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The borders of the Iberian Empire
The Proto-Iberian language is the ancestor language (though not really proto-) of the Iberian branch of the Indo-European languages. The Proto-Iberian language is associated with the 1200 BCE to 100 BC timestamp. although its division from Proto-Indo-European occured much earlier.
The Iberians as an ethnicity are known to have appeared as a very small group of tribes in East Iberia that later united and expanded to the entirety of Iberia (that would later result into two distinct languages) within the centuries. Its vocabulary is almost entirely derived from Proto-Indo-European with exceptions of late borrowings from Ancient Greek and, sometimes, Latin.
The language name derives itself from an Ancient Greek reborrowing that comes from the River Ibēr (actual River Ebro in Spain), named by the Celtici.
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The Iberian peoples are an Indo-European people that first appeared during the Atlantic Bronze Age, migrating from the Southwest of modern France to the Southeast of Iberia. There, they developed into many divided tribes who would later - with the arrival of the Ancient Greeks and their contact with them - reunite into a single tribe ruled by a so called Teutārēks (a leader similar to a king without leadership of the army). Their territory was about the same until the arrival of the Ancient Greeks in Emporion.
When the Greeks arrived and founded the cities of Rhode and Emporion, the Iberians had already expanded into the region and thereafter established commercial relations with them. As the time passed and the contact became stronger, the Iberians adopted Greek technologies (state and army organization, philosophy, capital, etc.), including their alphabet, and parts of culture/religion (architecture, gods, statues). After about 100 years of direct contact (c. 480 BC), the Greeks were integrated into the new Iberian state, though the contact with Massalia was kept and Emporion and Rhode became the main commercial centres in Iberia.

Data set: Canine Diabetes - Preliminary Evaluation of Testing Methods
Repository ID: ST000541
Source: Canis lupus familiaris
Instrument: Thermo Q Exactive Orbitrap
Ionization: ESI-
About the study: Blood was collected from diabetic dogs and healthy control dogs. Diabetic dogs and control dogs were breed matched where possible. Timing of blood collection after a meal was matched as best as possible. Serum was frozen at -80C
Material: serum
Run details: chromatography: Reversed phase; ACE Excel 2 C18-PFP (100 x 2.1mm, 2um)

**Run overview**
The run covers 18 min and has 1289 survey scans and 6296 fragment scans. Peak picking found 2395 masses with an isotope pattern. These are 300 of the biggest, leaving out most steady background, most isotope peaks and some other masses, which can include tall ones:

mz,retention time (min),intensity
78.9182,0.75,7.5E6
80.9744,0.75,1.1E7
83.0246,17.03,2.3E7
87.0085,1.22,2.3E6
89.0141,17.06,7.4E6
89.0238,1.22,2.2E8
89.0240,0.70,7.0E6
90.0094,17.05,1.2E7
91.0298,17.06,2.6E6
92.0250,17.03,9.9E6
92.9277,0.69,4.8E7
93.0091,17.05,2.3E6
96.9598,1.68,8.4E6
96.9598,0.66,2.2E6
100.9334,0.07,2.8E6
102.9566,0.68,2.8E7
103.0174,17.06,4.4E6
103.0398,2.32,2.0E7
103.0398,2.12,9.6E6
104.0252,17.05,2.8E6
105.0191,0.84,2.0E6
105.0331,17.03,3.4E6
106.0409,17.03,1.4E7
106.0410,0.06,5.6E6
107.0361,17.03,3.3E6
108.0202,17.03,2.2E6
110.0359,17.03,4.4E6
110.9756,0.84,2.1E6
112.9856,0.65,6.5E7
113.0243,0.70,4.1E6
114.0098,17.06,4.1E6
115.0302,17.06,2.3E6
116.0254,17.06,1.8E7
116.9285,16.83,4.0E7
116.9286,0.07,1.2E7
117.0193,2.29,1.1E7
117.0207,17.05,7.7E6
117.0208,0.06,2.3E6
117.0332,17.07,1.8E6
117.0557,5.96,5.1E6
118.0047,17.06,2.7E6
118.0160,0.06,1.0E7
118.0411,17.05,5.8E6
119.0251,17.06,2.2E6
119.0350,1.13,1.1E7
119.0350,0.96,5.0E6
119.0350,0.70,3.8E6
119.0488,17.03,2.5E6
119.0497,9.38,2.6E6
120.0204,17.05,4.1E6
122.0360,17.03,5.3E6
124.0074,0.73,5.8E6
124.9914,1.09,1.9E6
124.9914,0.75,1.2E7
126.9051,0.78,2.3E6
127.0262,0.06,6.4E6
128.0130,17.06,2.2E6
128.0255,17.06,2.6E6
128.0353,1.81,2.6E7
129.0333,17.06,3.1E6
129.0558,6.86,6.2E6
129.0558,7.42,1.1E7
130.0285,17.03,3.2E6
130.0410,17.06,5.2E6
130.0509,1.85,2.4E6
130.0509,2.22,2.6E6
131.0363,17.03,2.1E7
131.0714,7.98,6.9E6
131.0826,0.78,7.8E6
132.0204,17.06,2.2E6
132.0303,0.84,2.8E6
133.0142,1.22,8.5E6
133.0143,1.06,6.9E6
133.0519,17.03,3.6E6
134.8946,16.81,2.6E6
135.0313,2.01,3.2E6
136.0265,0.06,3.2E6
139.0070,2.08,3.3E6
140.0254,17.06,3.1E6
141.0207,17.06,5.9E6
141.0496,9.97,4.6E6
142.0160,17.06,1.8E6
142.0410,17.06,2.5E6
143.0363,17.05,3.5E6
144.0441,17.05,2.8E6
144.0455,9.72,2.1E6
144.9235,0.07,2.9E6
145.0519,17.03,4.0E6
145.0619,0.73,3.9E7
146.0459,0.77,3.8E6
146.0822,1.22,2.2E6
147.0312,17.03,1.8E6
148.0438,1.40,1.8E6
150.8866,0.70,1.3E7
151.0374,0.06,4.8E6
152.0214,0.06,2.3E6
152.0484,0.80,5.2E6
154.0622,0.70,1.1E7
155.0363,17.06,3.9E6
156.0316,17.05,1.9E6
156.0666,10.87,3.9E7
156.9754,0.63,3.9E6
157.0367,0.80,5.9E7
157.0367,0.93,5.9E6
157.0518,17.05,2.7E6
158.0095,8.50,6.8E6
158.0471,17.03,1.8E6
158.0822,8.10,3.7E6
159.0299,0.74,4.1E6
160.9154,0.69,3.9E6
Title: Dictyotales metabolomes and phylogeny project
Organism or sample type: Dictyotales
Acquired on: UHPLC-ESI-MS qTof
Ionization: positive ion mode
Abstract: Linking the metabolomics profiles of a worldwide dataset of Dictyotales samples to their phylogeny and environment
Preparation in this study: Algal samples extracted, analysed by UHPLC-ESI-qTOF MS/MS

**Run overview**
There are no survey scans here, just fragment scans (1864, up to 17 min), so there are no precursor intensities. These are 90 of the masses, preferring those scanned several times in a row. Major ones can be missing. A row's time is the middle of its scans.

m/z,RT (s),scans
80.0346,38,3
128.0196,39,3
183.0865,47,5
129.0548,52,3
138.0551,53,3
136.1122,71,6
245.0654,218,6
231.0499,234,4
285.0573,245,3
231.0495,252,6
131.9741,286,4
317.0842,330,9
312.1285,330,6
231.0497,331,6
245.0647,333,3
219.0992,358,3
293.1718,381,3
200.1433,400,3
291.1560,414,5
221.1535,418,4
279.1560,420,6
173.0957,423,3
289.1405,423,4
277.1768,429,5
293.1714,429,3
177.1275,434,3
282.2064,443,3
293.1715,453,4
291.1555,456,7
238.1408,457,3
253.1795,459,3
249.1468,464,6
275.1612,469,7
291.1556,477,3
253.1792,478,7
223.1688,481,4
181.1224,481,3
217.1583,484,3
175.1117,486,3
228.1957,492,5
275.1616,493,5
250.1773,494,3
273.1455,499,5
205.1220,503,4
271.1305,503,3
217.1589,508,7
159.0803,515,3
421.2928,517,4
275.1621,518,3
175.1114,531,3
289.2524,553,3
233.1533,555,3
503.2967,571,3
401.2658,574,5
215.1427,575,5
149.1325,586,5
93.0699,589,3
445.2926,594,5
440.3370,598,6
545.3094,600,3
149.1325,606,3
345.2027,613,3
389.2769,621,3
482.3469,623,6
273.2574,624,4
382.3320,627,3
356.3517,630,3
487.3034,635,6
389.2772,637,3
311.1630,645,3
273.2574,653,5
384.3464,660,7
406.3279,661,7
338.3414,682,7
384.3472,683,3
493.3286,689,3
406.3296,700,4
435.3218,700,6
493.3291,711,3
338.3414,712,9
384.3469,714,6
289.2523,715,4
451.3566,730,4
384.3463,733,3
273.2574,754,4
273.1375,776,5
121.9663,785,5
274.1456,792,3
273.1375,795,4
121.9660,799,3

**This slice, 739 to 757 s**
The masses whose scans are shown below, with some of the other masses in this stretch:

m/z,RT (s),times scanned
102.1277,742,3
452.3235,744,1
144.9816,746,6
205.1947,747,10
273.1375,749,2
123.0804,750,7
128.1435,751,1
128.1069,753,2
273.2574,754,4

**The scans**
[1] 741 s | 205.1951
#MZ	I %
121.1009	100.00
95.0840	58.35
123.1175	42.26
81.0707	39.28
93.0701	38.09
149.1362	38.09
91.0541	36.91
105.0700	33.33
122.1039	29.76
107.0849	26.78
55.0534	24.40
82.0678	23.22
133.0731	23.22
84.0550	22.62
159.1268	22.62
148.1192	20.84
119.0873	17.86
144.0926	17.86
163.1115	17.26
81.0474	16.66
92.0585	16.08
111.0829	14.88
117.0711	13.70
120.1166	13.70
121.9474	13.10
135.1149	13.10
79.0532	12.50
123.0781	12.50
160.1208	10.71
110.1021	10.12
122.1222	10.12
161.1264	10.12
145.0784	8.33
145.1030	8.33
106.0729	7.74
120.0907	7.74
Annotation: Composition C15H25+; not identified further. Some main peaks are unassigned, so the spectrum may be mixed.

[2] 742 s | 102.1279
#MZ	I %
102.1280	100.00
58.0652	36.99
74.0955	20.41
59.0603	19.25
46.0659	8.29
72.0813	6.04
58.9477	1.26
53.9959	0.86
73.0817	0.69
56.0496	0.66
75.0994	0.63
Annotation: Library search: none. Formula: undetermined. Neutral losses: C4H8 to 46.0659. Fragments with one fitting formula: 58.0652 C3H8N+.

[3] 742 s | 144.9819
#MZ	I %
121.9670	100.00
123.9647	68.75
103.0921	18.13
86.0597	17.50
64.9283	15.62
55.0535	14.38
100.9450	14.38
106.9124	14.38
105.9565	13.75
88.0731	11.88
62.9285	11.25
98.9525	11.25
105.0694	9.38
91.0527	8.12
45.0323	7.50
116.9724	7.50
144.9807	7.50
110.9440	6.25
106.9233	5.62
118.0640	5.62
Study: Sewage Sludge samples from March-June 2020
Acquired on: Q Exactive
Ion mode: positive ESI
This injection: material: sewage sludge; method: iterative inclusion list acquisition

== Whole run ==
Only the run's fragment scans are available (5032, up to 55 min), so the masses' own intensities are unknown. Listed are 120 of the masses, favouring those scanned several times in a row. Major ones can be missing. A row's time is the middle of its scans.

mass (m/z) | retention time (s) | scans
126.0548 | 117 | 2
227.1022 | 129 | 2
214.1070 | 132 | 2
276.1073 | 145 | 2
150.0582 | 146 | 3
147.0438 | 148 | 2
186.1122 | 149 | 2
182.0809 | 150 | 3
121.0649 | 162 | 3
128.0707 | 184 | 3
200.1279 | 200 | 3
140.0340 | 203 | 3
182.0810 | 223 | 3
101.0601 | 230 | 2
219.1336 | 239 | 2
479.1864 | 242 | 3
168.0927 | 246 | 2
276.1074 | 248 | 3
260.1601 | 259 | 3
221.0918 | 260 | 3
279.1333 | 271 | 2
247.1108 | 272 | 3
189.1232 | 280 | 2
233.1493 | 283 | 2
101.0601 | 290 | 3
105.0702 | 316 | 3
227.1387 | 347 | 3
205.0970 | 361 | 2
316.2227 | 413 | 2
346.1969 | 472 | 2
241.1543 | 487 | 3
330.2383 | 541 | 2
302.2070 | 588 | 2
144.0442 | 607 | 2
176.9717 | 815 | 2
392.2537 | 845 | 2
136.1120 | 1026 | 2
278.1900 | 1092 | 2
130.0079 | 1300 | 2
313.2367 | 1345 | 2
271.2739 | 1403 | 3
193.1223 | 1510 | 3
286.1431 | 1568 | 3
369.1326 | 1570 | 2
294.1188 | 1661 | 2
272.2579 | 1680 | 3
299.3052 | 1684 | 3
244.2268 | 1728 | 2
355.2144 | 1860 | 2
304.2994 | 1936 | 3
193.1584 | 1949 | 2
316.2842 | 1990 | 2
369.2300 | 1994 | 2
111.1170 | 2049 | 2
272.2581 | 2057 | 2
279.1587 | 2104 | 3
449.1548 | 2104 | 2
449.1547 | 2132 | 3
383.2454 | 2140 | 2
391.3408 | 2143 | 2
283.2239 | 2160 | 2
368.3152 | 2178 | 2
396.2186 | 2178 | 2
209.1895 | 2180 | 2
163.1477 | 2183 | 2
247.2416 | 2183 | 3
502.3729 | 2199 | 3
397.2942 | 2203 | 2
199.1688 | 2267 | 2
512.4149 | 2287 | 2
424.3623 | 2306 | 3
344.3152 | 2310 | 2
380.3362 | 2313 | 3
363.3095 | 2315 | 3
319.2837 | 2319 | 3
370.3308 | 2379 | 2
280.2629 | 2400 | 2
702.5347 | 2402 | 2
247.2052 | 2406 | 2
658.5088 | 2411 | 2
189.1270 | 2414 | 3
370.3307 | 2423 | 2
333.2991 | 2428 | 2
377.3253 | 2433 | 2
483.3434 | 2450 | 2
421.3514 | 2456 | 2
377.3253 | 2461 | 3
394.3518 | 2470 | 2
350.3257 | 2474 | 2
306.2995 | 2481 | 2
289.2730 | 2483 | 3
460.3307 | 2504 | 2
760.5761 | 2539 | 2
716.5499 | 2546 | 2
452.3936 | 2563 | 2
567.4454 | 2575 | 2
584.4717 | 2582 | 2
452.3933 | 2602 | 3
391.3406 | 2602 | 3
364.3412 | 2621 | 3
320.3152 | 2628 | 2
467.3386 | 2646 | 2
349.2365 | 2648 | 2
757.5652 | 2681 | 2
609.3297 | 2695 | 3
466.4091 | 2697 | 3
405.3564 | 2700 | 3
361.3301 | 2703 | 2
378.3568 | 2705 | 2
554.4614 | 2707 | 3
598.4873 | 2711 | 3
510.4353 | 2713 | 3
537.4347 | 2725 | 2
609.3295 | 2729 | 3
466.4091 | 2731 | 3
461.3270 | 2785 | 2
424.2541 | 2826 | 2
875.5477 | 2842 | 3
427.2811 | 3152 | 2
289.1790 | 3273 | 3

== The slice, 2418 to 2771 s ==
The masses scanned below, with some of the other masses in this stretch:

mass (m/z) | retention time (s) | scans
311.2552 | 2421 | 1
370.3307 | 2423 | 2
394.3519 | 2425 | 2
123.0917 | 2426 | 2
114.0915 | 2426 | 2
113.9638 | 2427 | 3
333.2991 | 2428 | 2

With the new concepts adopted from the Greeks, the Iberians seeked to expand westwards to gather more resources and comercialize them (mostly with Greeks and Romans). The tribes located in the center of Iberia were quickly dominated as they had a similar culture and language as the Iberians. While expandind westwards, they found the bellicose tribes of the Callaeci and Lusitani, which resisted against their control. After years of war, the Lusitani had accepted a truce as being a state under Iberian control, holding total state autonomy while having to provide soldiers or army supplies if needed. The Callaeci still resisted until much after.
At the start of the 1st century AC, the Proto-Iberian language had already started to diverge into more languages. The reason for its late preservation is the fact that it was, at early, an isolated language compared to other European languages.
Romanizing is pretty straightforward, there are only 5 vowels (all of which have long variants) and 17 consonants that are one-to-one correspondences totalizing 27 letters.
|Romanization of Proto-Iberian
- [θ] is an allophone of [ð] on initial position.
- [z] appears in between vowels and only in native words of Proto-Indo-European origin. It can be sometimes considered an allophone of [s] before a nasal. Example: auzom ("gold")
- At a later stage of the language, [i] could be realized as [ɪ].